THE RICH LOWRY COLUMN
By Rich Lowry
Barack Obama raised near-millennial expectations last year. If elected, he’d transform the dreary realities of Washington with his blazing freshness. He’d win over Republicans with his engaging post-partisanship. He’d solve long-standing national problems with his nonideological pragmatism.
None of this overpromising was ever very likely to come to fruition. But Obama has now fallen down on a much more elemental test of leadership: He can’t tell the truth about his signature initiative.
Obama’s health-care push has been the most dishonest White House advocacy in recent memory. What he says about reform bears no relation to the legislation he wants Congress to pass as soon as recalcitrant Democrats can be bludgeoned into line. According to Obama, no one will lose his private coverage; costs will be controlled; and the legislation will be paid for. Obama must know that these are all politically necessary things to say, and also that none of them describes Nancy Pelosi’s handiwork.
Obama can’t bring himself to grapple with “reality-based” health-care reform, because it belies too many of his most essential sound bites. In the campaign, Obama said, “We need to tell people what they need to hear, not what they want to hear.” On health care, Obama knows that if he doesn’t keep telling people what they want to hear — regardless of the facts — all is lost.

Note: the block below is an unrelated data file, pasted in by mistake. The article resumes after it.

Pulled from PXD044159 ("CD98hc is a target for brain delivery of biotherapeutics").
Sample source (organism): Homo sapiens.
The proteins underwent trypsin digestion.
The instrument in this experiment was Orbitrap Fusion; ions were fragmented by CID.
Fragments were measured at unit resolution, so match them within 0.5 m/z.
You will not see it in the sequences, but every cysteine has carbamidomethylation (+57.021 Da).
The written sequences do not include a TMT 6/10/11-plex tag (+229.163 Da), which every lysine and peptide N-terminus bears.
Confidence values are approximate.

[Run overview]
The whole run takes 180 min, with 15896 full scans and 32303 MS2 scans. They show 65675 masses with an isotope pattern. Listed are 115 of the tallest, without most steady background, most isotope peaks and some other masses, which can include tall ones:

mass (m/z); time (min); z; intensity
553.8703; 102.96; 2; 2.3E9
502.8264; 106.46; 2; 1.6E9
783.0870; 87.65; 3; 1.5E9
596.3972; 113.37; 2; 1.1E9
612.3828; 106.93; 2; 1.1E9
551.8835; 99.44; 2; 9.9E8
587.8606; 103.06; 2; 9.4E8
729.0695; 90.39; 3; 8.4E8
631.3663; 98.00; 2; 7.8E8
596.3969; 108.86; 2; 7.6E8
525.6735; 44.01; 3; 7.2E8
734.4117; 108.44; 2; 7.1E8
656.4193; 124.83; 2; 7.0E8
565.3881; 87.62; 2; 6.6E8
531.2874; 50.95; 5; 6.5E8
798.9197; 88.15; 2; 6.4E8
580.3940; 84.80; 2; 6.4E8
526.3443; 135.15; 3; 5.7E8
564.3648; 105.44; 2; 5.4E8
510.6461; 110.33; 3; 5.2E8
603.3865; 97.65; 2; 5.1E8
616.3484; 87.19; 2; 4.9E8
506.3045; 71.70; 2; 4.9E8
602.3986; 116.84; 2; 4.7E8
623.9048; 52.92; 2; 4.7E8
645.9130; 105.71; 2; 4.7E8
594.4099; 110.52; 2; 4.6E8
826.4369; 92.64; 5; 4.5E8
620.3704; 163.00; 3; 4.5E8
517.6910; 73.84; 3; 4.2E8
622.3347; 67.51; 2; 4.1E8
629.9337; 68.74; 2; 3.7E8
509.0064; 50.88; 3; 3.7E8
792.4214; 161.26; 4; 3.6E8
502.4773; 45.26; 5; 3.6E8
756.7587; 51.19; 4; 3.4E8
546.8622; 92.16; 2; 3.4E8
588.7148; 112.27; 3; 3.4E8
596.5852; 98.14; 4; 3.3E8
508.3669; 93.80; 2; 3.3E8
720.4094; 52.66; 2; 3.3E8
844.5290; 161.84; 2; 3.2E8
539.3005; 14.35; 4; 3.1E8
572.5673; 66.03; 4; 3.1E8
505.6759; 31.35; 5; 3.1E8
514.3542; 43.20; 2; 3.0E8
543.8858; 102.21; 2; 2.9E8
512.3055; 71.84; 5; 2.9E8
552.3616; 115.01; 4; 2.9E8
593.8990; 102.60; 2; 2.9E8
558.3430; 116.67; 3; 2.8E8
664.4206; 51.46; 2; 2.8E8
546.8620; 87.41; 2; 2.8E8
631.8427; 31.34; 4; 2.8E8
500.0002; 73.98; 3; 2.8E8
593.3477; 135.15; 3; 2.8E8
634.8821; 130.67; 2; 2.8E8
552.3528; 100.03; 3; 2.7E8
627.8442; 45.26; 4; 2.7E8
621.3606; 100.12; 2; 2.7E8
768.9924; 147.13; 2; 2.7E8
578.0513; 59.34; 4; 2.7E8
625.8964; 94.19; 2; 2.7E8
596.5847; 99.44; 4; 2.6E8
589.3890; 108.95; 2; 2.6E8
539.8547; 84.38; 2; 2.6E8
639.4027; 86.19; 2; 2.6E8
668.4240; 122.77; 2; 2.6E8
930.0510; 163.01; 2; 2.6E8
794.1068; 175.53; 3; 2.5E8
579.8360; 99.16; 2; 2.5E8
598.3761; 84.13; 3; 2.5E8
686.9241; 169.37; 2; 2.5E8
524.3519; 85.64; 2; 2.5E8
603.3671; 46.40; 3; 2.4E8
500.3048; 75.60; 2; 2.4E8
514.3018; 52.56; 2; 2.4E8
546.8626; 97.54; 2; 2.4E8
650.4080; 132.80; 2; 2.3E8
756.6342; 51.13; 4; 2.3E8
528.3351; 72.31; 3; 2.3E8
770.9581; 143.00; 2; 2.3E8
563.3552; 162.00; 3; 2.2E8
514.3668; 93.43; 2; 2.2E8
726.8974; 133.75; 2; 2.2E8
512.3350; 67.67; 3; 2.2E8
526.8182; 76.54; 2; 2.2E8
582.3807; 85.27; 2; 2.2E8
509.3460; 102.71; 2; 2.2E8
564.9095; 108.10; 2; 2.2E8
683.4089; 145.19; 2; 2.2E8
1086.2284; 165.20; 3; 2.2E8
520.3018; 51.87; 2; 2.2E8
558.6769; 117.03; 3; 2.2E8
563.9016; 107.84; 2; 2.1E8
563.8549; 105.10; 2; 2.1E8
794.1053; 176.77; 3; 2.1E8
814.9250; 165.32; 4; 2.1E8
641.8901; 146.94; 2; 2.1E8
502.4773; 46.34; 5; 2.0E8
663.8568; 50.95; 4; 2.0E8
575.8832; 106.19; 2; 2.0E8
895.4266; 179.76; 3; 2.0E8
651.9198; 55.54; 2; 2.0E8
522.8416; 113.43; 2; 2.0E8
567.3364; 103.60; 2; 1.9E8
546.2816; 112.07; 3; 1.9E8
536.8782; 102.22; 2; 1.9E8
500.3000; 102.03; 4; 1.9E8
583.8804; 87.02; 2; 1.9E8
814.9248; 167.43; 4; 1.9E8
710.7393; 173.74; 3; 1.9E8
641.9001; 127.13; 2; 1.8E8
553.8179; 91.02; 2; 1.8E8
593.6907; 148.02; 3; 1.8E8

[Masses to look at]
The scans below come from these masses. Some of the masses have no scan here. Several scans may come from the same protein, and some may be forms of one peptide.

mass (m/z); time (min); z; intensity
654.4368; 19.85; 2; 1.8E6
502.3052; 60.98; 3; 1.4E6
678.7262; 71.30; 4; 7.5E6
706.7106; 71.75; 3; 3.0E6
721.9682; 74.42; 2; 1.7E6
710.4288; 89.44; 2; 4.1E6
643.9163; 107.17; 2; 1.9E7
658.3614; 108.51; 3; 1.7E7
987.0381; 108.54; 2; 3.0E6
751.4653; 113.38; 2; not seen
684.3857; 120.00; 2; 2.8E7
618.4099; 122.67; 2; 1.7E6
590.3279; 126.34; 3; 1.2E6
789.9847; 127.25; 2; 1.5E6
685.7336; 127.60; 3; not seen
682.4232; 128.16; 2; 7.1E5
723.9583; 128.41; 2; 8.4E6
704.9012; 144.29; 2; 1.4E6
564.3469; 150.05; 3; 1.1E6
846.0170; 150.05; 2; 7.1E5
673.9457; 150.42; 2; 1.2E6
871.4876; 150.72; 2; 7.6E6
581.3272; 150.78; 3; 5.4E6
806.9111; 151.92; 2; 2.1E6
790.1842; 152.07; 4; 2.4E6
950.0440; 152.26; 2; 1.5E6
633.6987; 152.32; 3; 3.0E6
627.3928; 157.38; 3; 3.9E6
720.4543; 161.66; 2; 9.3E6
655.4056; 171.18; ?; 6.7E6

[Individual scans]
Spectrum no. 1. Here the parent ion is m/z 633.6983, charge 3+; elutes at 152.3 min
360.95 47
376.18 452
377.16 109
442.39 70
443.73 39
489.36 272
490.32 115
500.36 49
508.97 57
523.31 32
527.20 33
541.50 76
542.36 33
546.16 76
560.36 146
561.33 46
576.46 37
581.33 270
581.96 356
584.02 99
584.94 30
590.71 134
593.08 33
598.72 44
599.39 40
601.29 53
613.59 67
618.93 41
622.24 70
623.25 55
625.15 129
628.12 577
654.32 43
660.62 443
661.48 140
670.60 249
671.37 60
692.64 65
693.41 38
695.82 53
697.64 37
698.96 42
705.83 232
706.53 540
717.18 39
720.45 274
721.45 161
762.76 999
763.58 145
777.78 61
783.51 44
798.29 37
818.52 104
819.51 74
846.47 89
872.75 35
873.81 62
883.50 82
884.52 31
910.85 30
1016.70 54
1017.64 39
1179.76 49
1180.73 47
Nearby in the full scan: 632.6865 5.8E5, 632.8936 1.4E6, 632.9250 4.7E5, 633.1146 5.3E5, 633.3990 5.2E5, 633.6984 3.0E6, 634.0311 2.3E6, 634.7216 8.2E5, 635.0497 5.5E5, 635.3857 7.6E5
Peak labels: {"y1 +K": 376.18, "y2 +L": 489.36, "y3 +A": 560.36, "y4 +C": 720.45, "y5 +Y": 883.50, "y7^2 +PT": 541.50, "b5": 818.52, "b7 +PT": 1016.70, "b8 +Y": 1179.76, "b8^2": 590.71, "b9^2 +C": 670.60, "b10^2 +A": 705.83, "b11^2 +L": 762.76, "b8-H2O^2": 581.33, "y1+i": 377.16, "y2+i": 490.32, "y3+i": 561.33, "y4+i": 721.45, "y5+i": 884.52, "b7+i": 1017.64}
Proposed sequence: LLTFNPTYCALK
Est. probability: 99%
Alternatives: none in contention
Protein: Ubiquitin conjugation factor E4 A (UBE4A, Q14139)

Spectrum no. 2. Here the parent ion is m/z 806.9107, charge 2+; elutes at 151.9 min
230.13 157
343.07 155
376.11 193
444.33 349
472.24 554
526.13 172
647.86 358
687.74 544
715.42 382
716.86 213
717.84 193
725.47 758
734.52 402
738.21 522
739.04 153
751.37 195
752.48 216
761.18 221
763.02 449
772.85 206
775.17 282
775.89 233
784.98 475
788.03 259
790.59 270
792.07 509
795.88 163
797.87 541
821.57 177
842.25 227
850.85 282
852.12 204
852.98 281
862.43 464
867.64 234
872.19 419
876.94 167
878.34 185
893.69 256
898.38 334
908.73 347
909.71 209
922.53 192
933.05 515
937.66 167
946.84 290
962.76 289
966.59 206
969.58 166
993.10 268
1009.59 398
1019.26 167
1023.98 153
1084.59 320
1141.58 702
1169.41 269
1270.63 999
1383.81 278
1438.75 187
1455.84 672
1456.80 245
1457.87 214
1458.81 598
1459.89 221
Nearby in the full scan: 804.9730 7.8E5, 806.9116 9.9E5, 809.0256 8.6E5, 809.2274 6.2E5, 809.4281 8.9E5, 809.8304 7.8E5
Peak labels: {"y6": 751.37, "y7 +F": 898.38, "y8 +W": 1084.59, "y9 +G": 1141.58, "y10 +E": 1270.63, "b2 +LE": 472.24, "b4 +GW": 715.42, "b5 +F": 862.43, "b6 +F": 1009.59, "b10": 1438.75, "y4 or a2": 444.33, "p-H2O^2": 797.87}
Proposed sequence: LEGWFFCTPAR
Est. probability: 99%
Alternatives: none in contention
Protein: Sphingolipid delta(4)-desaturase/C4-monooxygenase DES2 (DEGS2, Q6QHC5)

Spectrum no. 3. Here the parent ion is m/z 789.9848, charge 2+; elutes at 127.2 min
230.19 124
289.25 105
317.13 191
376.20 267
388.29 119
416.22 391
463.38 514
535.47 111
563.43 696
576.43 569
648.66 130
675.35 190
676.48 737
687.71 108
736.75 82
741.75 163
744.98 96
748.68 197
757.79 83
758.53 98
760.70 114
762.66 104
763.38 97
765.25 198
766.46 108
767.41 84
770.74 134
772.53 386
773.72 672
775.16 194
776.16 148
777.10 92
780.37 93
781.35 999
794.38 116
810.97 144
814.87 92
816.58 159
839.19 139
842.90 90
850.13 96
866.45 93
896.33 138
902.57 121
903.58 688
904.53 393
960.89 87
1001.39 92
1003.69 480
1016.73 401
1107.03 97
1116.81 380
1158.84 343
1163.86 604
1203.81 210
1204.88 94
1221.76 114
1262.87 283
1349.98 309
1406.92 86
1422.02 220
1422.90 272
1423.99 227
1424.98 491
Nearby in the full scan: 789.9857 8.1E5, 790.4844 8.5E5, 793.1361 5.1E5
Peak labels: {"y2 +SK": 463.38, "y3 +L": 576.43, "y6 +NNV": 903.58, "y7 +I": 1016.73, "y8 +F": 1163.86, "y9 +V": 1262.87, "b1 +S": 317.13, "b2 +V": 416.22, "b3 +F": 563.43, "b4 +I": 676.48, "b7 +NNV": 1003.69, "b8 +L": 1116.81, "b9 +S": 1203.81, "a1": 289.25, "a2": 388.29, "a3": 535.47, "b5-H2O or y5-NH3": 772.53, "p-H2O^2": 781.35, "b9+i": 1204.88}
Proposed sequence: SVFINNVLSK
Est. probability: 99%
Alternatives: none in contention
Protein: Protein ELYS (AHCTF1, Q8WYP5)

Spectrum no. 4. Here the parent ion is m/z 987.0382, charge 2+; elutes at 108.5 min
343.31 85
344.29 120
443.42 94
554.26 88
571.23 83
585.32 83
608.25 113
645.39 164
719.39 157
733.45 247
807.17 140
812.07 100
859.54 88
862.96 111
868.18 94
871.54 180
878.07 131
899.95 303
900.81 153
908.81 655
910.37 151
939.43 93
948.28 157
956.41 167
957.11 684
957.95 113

The phantom cost-savings measures that Obama touts can’t be detected by anyone else, including Blue Dog Democrats and the independent Congressional Budget Office. Will this stop Obama from selling health-care reform as a cost savings? Of course not.
Obama can’t admit that he is bending the famous cost curve upward, any more than he can admit that the House plan might throw millions of people out of their private coverage or that the bill will — despite its raft of new taxes — add another $239 billion to the deficit over 10 years. In its latest missive, the CBO says the numbers get even worse beyond the 10-year window. So the entire budgetary rationale of ObamaCare — improving the nation’s long-term fiscal outlook — has been obliterated.
Obama’s plan is becoming one of the most implausible and thoroughly discredited free lunches in American history. Asked at his recent press conference what sacrifices people would have to make in the cause of reducing costs, Obama said, manfully, that “they’re going to have to give up paying for things that don’t make them healthier.” As if the only factor adding to costs is greedy otolaryngologists extracting kids’ tonsils unnecessarily, the strange anecdote of wasteful health spending that Obama invoked at his presser.
Surely, the public is beginning to miss Obama circa the fall of 2008. It voted for him because he seemed reasonable, different and moderate. He could recapture that appeal by pronouncing the health-care effort so far an unfortunate misfire and starting again on a truly bipartisan basis. But he prefers to risk going down fighting — and dissembling — on behalf of his grand, misbegotten scheme.
(Rich Lowry is editor of the National Review.)
© 2009 by King Features Synd., Inc.